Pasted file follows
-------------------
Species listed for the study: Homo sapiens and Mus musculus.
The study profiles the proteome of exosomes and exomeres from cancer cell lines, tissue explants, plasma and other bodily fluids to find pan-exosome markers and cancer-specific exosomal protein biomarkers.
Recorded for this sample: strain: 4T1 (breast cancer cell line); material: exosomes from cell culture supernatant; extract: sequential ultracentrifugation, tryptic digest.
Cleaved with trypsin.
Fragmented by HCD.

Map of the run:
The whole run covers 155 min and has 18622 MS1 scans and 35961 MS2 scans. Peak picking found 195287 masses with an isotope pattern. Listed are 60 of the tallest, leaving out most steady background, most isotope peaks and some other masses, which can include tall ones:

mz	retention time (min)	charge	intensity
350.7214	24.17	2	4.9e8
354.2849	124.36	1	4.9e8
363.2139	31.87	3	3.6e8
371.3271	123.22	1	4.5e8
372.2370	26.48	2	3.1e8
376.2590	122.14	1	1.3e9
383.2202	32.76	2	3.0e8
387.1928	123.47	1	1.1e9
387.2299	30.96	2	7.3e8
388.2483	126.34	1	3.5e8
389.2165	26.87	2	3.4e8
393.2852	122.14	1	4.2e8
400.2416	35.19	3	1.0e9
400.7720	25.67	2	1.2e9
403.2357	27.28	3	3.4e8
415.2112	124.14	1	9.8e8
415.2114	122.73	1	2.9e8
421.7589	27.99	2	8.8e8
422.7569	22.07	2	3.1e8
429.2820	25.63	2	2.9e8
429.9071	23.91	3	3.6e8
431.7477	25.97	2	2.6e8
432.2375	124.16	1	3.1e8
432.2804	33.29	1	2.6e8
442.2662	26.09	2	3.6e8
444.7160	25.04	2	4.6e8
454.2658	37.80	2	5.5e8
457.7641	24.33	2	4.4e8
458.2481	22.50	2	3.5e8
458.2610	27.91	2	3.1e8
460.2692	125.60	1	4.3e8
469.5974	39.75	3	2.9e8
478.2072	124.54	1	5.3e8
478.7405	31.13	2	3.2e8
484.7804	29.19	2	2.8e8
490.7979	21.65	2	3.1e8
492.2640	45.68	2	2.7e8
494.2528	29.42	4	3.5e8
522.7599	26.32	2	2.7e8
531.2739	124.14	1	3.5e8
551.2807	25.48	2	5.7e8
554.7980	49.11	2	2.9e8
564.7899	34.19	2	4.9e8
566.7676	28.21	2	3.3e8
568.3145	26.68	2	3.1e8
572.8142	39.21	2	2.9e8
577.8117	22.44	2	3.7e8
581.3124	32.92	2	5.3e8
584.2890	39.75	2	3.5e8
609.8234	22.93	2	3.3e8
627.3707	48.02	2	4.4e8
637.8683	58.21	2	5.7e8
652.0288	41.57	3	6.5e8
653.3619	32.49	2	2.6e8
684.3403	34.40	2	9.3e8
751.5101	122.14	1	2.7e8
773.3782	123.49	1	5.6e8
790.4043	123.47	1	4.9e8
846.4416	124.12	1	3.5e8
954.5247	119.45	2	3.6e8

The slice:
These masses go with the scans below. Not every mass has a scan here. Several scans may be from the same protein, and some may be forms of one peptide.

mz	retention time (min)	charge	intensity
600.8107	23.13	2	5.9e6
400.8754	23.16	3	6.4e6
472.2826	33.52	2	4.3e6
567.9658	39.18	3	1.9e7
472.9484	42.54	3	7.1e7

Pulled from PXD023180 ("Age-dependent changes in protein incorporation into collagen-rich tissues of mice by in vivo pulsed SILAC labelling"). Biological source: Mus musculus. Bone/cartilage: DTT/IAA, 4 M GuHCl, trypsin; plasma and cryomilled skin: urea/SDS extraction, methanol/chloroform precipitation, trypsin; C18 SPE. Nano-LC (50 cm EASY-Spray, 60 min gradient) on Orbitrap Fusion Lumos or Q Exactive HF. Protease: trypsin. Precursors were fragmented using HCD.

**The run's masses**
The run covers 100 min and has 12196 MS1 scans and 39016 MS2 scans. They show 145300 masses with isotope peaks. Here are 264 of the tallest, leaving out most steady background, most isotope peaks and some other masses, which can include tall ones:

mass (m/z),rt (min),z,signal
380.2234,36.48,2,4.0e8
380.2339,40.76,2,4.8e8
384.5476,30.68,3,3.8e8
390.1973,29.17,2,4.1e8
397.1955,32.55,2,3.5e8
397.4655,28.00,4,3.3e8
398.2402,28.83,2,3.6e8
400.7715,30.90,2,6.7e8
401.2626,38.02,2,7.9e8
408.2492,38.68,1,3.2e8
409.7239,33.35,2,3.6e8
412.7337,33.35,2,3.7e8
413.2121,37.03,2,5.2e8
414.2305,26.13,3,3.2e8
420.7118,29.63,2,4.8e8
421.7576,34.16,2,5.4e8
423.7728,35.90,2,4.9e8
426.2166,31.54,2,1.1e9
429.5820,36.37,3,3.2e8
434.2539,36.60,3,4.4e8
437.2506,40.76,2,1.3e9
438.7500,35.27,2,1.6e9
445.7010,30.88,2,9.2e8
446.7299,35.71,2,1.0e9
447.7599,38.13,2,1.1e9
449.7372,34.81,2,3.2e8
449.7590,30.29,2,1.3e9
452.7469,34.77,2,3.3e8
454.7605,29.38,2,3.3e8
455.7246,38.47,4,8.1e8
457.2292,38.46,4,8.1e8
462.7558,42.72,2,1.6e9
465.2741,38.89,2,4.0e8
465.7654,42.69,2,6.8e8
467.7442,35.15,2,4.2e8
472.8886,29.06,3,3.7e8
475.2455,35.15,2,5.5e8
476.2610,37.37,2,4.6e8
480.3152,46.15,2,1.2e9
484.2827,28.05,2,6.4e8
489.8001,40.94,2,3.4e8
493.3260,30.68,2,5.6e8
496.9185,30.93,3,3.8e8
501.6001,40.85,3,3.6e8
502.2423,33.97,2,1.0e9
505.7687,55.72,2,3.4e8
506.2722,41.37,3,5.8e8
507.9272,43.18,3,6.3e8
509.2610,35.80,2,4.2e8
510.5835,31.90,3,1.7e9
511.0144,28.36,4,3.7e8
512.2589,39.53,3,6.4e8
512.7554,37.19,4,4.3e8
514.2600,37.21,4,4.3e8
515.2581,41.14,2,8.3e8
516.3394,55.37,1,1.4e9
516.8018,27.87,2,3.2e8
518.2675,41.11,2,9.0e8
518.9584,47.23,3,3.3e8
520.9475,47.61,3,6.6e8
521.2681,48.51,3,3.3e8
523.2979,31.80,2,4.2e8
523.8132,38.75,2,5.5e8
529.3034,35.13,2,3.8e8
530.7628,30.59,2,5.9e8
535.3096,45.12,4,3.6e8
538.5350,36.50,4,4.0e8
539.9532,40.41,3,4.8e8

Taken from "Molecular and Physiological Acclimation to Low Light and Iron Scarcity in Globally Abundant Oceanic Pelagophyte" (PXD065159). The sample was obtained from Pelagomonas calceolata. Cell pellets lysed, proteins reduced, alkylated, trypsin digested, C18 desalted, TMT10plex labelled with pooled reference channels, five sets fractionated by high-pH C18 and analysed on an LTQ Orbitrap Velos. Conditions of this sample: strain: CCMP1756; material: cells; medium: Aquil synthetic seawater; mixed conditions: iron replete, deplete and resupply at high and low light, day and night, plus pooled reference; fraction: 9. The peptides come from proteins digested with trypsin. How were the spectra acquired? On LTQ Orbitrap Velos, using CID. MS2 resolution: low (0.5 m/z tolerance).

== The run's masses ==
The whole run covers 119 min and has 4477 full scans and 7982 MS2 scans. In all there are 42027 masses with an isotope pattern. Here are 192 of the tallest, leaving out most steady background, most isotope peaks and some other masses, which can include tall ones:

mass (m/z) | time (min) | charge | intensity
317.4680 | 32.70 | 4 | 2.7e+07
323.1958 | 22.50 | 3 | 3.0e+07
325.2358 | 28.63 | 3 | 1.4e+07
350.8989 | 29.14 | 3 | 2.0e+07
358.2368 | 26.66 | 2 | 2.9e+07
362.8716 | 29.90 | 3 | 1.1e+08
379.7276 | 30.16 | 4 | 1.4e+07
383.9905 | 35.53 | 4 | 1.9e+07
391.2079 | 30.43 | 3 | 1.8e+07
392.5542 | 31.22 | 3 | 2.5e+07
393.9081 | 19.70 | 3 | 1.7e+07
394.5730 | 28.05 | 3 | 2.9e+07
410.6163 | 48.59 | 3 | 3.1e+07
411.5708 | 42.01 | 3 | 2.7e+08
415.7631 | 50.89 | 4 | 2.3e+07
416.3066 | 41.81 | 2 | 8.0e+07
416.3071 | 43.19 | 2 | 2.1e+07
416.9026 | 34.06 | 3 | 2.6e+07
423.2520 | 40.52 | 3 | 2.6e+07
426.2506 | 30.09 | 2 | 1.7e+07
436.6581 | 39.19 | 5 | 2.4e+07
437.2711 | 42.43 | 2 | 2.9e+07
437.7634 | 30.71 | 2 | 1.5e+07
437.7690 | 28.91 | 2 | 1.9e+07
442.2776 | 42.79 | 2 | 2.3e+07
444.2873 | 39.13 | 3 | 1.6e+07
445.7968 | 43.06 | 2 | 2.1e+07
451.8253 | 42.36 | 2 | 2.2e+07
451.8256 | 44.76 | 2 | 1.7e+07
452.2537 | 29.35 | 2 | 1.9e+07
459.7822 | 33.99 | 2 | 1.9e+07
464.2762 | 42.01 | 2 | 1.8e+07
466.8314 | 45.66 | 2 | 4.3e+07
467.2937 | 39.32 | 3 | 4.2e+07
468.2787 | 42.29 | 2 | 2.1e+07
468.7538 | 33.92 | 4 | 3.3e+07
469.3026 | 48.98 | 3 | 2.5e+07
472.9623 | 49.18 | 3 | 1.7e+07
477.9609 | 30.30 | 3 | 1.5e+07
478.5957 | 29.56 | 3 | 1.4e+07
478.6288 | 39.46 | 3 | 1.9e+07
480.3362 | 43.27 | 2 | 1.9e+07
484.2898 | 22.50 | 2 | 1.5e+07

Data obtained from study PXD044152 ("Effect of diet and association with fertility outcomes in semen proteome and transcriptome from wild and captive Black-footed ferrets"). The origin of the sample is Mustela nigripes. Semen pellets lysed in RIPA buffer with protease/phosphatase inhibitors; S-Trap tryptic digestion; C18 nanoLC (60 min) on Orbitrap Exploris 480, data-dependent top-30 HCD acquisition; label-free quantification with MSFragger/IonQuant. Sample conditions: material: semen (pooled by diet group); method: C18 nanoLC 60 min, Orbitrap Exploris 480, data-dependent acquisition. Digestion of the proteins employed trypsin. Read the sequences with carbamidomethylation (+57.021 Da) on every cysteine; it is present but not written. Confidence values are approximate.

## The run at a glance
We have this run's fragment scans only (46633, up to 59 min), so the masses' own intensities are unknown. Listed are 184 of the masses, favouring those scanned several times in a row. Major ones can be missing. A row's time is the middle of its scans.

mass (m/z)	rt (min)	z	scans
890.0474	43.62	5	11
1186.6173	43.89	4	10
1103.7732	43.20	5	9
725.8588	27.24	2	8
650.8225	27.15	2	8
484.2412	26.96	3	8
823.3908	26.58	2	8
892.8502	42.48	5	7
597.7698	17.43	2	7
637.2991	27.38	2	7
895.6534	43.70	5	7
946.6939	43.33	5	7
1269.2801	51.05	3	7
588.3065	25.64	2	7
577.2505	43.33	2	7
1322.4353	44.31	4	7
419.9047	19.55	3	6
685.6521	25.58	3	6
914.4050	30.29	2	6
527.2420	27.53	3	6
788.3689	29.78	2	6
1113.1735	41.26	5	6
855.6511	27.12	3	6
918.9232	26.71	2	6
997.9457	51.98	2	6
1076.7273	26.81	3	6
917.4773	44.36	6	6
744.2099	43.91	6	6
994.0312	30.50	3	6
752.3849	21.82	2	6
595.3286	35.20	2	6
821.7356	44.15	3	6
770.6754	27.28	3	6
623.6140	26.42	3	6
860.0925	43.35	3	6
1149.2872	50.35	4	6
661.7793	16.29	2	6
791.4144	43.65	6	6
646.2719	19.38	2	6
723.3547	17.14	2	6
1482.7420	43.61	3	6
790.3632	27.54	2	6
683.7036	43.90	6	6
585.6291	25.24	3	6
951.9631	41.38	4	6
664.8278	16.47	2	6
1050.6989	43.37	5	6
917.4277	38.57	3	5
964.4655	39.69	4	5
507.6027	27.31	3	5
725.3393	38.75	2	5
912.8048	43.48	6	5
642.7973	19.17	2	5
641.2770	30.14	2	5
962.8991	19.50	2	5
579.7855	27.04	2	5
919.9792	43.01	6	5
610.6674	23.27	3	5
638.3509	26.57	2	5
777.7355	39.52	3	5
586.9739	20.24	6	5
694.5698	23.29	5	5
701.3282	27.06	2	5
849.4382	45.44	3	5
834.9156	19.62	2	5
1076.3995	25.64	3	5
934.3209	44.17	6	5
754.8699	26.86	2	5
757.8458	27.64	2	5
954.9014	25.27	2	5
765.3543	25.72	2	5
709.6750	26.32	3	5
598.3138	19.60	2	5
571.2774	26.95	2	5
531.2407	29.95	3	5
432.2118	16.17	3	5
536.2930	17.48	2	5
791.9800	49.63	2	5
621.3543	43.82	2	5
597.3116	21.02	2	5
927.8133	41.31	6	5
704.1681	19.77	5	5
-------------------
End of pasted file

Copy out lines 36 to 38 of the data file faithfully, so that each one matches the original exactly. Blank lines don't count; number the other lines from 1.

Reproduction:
457.7641	24.33	2	4.4e8
458.2481	22.50	2	3.5e8
458.2610	27.91	2	3.1e8